Ground Truth Solutions’ project in Sierra Leone, funded by DFID, aimed to provide Ebola programme managers of different organizations with a regular flow of data on the perceptions of frontline staff and the general population on a set of key perception indicators related to the response. The focus of the project was to provide real-time evidence for iterative corrective management of the programme and to listen to how key constituents perceived the Ebola response, to express their concerns in order to better direct and target efforts.
Ground Truth’s Constituent Voice® methodology was implemented around a series of key perception indicators. These covered the effectiveness of the Ebola response, peoples’ willingness to follow protocols intended to slow the spread of the disease, and possible gaps in programme design and implementation. Frontline workers and the broader population were thereby able to provide systematic feedback on their perceptions of what was working and what was not. Donors, meanwhile, could monitor and adjust the results of their support based on regular feedback related specifically to key perceptions of programme efficacy and impact. Feedback was collected through four different surveys from November 2014 to June 2015.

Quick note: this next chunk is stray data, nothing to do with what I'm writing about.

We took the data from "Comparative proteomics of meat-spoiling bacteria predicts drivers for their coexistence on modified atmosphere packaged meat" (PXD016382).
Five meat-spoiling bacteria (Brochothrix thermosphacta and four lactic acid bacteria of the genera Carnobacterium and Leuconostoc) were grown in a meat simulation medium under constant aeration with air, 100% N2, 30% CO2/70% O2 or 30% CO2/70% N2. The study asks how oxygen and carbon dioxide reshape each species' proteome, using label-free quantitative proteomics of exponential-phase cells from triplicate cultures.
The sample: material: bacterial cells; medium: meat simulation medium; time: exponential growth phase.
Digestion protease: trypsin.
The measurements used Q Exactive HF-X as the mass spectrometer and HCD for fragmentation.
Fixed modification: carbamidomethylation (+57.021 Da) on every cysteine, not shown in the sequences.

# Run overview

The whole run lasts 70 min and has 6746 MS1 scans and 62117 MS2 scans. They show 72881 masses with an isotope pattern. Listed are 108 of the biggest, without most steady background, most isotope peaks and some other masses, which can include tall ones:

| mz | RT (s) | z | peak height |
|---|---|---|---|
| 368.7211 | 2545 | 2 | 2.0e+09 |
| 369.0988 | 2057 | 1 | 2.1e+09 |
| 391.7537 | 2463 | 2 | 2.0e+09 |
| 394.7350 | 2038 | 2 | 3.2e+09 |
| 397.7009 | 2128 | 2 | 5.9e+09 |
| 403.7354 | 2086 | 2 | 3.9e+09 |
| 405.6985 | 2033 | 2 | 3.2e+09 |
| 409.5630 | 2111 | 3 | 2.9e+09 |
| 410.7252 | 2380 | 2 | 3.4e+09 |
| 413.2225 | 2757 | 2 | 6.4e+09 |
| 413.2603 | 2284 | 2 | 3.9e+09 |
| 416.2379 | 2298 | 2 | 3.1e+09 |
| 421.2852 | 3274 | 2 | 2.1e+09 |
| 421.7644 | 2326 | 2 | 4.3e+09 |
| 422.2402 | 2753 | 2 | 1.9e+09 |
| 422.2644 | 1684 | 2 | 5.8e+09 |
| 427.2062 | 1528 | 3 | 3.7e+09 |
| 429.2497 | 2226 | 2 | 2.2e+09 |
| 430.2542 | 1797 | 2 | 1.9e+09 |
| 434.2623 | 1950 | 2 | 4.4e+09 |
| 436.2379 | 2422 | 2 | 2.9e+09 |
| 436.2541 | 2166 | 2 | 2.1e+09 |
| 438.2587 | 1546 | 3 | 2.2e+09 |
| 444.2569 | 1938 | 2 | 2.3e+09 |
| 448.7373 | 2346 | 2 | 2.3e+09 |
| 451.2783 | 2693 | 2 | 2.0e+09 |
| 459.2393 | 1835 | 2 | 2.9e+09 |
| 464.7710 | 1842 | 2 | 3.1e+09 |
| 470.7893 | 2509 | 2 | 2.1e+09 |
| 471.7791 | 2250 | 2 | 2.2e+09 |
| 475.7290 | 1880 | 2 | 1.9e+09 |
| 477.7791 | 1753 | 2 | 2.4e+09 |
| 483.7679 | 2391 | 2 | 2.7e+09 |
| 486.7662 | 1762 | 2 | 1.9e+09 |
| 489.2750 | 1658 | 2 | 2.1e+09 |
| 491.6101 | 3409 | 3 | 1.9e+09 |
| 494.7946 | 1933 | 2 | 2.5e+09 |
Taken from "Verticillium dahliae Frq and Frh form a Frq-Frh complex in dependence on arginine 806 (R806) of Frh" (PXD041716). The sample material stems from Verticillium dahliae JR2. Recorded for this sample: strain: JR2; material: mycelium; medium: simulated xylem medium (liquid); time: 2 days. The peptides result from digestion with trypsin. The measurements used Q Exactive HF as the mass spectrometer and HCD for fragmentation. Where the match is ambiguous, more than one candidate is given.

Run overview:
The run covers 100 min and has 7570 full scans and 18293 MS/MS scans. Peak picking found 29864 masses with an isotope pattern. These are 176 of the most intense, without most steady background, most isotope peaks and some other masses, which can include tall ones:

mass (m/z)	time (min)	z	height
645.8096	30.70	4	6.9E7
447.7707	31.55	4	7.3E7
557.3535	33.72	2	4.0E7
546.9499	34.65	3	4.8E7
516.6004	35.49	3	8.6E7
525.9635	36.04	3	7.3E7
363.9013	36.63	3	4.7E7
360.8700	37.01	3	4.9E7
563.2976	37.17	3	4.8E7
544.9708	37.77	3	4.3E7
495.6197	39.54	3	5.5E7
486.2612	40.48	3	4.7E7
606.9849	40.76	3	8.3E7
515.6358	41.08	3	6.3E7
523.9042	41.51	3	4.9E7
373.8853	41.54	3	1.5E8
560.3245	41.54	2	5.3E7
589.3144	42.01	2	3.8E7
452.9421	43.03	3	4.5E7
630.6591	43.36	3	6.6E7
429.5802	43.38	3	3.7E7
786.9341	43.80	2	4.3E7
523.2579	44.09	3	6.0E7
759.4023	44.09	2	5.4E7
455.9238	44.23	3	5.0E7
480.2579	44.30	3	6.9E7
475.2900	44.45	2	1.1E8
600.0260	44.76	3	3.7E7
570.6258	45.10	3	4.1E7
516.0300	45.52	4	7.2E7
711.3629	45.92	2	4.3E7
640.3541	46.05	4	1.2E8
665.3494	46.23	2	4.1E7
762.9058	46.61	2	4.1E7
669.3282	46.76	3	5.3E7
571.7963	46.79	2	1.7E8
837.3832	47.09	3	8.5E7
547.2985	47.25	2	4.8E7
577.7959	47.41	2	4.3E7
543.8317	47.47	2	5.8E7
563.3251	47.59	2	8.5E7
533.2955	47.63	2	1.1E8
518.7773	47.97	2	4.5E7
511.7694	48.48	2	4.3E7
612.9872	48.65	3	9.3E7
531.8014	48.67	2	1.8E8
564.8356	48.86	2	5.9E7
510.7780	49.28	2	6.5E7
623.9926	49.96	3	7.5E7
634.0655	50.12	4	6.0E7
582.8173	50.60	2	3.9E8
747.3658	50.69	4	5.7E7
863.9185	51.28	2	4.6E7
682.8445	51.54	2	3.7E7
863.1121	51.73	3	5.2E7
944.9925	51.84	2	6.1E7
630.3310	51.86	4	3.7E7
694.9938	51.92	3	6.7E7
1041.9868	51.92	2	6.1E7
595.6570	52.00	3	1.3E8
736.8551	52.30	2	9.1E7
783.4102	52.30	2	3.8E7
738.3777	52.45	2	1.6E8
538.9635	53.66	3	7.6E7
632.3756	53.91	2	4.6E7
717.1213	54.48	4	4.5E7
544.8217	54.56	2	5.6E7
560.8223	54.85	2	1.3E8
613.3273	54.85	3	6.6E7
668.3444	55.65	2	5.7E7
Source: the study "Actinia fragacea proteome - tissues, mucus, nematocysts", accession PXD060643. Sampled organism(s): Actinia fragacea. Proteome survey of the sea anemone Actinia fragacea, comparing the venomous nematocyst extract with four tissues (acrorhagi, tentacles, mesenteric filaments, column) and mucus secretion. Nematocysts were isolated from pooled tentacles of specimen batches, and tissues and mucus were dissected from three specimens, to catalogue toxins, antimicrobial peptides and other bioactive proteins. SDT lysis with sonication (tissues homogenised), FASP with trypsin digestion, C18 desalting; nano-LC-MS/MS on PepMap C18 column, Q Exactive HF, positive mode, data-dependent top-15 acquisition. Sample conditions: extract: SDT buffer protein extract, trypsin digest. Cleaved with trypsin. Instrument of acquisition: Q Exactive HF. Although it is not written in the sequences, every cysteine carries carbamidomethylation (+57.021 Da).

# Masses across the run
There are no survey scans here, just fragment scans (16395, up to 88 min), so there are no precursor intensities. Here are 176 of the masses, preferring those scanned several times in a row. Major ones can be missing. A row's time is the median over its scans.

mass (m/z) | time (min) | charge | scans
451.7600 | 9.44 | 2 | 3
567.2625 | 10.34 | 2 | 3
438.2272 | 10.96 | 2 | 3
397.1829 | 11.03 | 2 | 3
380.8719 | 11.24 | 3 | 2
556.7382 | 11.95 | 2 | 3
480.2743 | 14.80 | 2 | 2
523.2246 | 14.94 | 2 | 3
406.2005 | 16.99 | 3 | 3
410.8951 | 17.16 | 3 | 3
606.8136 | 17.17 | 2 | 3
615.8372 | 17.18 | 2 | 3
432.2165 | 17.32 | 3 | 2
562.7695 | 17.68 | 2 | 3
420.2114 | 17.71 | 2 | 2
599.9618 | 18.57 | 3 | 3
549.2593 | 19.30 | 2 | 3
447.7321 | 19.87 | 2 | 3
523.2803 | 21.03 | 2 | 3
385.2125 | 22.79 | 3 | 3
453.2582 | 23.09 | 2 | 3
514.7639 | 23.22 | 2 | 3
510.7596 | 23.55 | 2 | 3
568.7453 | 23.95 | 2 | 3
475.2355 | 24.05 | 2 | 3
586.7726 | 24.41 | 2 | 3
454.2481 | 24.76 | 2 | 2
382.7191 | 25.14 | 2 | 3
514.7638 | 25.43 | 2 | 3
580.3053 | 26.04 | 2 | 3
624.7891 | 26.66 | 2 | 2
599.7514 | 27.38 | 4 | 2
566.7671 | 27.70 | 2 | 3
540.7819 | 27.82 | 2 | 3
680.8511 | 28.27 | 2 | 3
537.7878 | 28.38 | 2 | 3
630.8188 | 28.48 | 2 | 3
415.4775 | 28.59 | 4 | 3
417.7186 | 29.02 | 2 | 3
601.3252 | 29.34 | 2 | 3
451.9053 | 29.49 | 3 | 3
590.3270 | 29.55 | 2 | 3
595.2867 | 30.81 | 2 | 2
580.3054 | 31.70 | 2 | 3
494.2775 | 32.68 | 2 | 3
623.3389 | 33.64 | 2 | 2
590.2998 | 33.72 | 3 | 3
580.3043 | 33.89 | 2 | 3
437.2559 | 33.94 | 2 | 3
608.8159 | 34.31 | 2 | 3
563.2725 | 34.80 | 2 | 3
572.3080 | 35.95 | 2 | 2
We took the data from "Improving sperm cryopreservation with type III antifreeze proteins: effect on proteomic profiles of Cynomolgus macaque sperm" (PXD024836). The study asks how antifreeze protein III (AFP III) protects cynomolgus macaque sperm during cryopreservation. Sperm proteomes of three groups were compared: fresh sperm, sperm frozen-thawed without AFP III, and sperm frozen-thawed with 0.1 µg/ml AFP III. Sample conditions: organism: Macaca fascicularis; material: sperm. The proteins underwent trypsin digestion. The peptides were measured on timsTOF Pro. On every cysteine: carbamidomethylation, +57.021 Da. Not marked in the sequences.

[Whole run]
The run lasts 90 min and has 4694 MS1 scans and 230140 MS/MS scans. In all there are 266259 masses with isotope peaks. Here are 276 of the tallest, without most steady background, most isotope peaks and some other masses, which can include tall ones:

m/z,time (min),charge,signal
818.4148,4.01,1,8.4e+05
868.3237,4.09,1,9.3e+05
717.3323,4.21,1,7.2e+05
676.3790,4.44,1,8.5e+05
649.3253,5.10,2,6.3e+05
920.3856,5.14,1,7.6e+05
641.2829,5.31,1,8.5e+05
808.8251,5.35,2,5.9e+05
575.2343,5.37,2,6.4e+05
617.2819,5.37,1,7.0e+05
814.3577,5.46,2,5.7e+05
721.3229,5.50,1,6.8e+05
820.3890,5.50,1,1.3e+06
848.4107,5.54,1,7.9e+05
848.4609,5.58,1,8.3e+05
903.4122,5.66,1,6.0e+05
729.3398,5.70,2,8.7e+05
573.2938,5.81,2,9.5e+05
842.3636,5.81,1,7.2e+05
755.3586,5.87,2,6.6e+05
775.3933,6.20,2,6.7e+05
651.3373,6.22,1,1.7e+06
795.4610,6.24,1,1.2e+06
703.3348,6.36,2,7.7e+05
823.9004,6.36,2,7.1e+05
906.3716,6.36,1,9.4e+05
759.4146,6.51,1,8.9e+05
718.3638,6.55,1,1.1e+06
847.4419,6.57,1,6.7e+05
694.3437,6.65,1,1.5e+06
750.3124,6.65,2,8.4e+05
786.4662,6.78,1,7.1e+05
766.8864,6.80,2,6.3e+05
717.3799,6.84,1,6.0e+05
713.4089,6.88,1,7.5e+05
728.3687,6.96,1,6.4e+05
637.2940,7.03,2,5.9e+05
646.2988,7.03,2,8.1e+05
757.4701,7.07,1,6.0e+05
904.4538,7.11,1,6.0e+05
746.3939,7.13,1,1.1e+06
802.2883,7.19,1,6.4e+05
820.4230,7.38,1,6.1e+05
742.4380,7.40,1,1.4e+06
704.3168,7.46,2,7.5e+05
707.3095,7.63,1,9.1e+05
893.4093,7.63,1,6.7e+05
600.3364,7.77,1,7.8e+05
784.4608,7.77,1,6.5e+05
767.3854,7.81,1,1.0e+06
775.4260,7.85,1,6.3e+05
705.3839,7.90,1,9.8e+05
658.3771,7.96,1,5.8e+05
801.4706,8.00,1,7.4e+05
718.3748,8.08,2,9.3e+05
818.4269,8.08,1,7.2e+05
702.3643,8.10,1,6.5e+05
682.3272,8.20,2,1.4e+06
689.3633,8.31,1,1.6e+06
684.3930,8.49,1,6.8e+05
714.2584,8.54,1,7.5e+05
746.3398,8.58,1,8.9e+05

Front Line Worker Survey
The first covered the front line staff of a subset of the agencies working on the response. ChildFund, PLAN International, Save the Children and Wellbody Alliance were participating. Their staff were surveyed fortnightly to tap their front line knowledge of people’s behaviours and their perceptions of the speed and efficacy of services provided.
The second part of the Ground Truth programme was a survey of a randomly selected cross section of the population of Sierra Leone to get a sense of their propensity to abide by established protocols and, more generally, to get a sense of their unfolding understanding of the epidemic and the way they were experiencing it.
This survey tracked perceptions of people’s experience of quarantine restrictions. There were two rounds of data collection while people were in quarantine and after they had completed the 21-day quarantine period. The survey was conducted in collaboration with PLAN International and Welthungerhilfe.
This was a bi-weekly survey commissioned by PLAN International to better understand the views of people whose homes had been decontaminated following a case of Ebola in the household. It complemented GT’s three other surveys.